Story

Wiener Mobile
THE ACCIDENT

Oscar Mayer, Madison, Wisconsin 

The summer before my first year of college I went to work at Oscar Mayer, the 3rd generation  in my family to do so, and I returned every summer until I graduated.  I worked in the maintenance department, where I drove a forklift, laid brick, broke up concrete, and caulked leaking ceilings. I was learning first hand why the OSHAct came into existence in 1970.  The equipment and machinery that I was surrounded by day-in and day-out literally could kill me.

 

After three years of doing odd maintenance jobs I started working with the veteran mechanics to document standard operating procedures to be used to train new mechanics. I was still undecided about my future and dabbled in several different majors.  However, it would soon be made very clear for me.   

On the Sunday before Christmas  in 2001,  I had been asked to document a maintenance procedure, however, I was out of town for the holidays, so I declined. Thankfully, I did, otherwise, it could have been one more life lost. That afternoon, when the mechanics began to perform their work, they opened up a vessel and released 50 gallons of ammonia, killing one of the mechanics instantly and severely injuring and blinding the other.  And changing my life forever - from that day forward, I dedicated the rest of my education and career to safety.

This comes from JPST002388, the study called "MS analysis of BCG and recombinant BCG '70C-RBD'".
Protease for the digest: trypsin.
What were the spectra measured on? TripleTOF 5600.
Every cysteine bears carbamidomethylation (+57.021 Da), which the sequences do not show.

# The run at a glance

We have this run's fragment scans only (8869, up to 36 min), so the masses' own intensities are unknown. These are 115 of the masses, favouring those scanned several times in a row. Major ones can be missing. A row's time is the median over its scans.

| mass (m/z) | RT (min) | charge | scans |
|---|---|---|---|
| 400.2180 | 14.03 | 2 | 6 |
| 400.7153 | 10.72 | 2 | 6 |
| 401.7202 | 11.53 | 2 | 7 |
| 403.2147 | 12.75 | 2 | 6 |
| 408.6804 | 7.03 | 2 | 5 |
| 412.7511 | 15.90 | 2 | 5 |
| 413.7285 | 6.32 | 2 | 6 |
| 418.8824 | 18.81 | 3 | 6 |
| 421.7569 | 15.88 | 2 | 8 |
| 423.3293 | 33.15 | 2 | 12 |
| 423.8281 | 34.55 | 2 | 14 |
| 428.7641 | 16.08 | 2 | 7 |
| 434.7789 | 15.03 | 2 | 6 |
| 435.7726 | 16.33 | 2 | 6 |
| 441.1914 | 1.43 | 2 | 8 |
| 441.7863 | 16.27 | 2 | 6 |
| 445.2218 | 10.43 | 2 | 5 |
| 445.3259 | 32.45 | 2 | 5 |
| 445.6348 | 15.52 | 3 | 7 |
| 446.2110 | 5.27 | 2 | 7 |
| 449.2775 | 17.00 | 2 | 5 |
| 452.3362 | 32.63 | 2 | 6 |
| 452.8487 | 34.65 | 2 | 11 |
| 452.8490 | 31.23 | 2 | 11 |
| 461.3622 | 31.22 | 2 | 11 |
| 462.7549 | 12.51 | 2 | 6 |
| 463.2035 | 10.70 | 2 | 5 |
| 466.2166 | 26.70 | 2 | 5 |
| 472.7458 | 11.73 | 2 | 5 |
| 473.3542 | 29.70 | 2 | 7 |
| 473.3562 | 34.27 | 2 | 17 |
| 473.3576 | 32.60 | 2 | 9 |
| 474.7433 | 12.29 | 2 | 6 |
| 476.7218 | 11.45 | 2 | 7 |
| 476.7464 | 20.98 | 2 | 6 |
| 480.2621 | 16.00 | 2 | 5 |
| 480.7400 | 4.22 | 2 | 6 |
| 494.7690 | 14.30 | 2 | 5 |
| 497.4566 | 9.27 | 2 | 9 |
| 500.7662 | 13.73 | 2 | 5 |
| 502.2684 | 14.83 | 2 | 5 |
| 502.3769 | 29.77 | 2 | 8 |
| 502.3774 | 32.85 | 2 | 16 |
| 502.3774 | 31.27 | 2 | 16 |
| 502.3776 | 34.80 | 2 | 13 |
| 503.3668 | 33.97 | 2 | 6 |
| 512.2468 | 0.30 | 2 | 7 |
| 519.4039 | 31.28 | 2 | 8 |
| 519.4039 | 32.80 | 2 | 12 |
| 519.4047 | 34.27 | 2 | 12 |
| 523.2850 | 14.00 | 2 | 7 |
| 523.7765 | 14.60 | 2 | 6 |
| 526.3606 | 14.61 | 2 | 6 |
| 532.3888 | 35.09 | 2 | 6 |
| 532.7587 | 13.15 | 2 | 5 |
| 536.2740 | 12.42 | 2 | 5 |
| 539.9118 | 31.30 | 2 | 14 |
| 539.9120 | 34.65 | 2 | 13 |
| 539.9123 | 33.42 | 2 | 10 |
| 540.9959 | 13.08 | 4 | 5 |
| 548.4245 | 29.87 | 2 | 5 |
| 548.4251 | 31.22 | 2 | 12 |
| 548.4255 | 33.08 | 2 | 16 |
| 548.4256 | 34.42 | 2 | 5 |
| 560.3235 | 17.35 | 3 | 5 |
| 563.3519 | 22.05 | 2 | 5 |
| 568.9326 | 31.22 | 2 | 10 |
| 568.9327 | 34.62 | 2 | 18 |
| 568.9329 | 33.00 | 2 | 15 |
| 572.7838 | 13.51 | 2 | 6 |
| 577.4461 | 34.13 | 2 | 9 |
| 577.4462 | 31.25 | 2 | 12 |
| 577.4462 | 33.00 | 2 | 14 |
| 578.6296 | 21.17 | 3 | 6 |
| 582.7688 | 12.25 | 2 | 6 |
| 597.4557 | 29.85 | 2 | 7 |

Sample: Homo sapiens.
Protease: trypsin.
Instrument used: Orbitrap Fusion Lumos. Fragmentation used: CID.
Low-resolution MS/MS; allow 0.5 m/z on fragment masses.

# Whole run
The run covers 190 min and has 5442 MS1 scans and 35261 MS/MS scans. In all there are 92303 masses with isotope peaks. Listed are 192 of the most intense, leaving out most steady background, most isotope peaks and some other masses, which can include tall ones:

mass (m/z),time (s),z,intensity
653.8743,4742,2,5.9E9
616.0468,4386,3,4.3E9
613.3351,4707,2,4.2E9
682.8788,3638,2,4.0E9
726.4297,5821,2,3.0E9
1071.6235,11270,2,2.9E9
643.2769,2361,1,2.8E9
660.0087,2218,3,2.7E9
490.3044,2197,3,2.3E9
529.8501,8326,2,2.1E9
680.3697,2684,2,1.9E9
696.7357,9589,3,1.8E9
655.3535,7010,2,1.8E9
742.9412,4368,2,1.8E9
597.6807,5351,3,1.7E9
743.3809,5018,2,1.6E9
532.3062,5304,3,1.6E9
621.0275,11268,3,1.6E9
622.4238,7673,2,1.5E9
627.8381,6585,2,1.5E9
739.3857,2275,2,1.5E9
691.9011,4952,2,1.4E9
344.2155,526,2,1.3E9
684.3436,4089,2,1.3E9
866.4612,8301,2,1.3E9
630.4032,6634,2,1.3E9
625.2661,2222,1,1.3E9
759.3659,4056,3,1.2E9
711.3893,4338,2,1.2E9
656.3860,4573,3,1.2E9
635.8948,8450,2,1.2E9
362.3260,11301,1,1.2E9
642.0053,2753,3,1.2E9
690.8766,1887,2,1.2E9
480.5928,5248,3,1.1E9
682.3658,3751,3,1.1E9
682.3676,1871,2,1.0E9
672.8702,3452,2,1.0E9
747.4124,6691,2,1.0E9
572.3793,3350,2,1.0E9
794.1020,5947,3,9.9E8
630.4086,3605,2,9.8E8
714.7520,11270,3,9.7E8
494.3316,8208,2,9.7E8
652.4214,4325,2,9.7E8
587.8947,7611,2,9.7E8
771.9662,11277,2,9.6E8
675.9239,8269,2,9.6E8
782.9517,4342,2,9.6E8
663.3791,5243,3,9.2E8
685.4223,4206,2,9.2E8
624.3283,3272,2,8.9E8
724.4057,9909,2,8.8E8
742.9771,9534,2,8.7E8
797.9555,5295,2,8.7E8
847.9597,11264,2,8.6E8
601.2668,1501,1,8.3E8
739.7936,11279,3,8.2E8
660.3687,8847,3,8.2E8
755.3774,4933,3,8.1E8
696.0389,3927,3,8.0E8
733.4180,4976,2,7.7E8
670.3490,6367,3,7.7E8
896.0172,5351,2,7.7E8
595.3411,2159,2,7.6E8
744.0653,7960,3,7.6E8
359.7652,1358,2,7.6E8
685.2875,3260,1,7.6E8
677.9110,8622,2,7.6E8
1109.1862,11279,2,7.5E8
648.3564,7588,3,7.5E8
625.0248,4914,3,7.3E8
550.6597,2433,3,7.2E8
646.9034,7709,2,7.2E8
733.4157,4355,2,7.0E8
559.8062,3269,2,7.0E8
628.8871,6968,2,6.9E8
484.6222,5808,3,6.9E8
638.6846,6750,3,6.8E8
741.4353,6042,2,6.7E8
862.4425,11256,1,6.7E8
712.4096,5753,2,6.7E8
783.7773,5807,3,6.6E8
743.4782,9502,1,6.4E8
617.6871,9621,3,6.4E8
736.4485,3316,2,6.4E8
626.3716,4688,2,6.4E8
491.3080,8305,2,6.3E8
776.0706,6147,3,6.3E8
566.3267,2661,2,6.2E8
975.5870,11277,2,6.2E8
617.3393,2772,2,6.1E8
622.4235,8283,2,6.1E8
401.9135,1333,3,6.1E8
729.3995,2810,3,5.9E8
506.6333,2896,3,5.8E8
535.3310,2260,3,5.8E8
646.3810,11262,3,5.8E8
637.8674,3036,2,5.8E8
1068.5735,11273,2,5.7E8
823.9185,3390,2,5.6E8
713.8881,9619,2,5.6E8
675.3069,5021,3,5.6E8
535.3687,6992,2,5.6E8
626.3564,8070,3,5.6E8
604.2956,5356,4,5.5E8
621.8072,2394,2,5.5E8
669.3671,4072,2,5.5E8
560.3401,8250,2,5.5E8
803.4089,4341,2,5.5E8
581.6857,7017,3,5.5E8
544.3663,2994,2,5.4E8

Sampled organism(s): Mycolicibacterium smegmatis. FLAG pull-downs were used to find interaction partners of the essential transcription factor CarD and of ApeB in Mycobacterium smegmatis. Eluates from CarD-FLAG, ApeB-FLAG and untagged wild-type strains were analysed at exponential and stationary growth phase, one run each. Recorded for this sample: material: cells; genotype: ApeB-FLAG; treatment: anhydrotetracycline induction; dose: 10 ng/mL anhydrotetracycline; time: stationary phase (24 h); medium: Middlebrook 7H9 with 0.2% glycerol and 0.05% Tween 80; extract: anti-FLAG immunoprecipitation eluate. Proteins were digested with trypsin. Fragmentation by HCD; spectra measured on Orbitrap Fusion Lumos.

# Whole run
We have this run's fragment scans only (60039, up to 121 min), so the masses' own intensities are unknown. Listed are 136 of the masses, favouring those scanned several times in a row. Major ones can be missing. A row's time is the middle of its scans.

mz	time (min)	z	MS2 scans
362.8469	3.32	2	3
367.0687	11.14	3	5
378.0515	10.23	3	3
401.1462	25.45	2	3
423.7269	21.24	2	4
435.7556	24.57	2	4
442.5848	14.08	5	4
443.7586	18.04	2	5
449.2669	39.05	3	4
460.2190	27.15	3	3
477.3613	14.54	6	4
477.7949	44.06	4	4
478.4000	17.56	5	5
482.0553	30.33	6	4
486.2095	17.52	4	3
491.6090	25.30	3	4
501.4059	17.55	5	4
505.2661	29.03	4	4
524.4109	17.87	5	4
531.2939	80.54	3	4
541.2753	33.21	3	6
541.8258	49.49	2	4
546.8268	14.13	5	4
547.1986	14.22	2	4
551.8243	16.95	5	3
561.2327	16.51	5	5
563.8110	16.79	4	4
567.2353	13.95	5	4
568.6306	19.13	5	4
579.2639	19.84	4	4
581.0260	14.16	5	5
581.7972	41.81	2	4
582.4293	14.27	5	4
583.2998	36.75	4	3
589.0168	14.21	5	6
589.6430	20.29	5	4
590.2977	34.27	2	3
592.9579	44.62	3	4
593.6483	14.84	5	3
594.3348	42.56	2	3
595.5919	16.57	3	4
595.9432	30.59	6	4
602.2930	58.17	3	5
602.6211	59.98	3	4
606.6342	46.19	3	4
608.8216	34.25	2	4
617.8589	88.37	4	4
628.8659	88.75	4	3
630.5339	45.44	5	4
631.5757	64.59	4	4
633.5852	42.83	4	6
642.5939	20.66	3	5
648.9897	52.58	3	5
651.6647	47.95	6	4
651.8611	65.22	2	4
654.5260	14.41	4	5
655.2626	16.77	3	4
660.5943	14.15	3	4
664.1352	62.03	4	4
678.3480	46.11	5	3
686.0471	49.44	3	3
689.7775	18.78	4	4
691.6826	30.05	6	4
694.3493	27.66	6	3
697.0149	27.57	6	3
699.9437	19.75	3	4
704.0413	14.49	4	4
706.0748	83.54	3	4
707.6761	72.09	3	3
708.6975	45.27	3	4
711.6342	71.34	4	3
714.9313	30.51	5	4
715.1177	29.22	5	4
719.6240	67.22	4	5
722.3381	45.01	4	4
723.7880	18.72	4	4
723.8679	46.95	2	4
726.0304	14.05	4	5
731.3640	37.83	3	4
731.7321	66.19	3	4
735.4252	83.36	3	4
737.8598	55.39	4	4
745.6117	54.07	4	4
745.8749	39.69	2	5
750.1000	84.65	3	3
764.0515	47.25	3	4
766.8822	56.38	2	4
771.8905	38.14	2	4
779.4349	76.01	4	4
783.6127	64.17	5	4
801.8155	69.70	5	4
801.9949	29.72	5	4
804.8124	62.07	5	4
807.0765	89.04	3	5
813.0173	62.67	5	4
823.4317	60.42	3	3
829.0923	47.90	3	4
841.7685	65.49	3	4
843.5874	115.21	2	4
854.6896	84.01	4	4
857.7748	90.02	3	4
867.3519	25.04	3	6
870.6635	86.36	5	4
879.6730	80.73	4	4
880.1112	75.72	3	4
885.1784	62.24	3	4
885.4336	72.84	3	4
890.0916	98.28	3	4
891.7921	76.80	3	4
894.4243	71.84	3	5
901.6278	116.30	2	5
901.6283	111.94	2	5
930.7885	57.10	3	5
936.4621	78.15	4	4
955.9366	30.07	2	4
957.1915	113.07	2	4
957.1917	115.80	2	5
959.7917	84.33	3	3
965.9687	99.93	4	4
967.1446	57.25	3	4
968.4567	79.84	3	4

After the accident I transferred to a different university to study Occupational Safety and Health and I graduated with a BS in 2005. From 2005-2019 I worked as a health and safety professional in various industries: manufacturing, biotech, agriculture and academia. But it didn't matter the industry, I began to see a pattern in the approach I took to improve systems, processes, and procedures. Ultimately, everything I did was about making something better and empowering others to do the same.

 

In 2019, I seized the opportunity to take my approach and make a broader impact on UF core operations as the first assistant director for continuous improvement within the CFO division. From that point forward, I have seen myself as a champion for process improvement and meaningful decision-making conversations. 

And, as they say... the rest is history.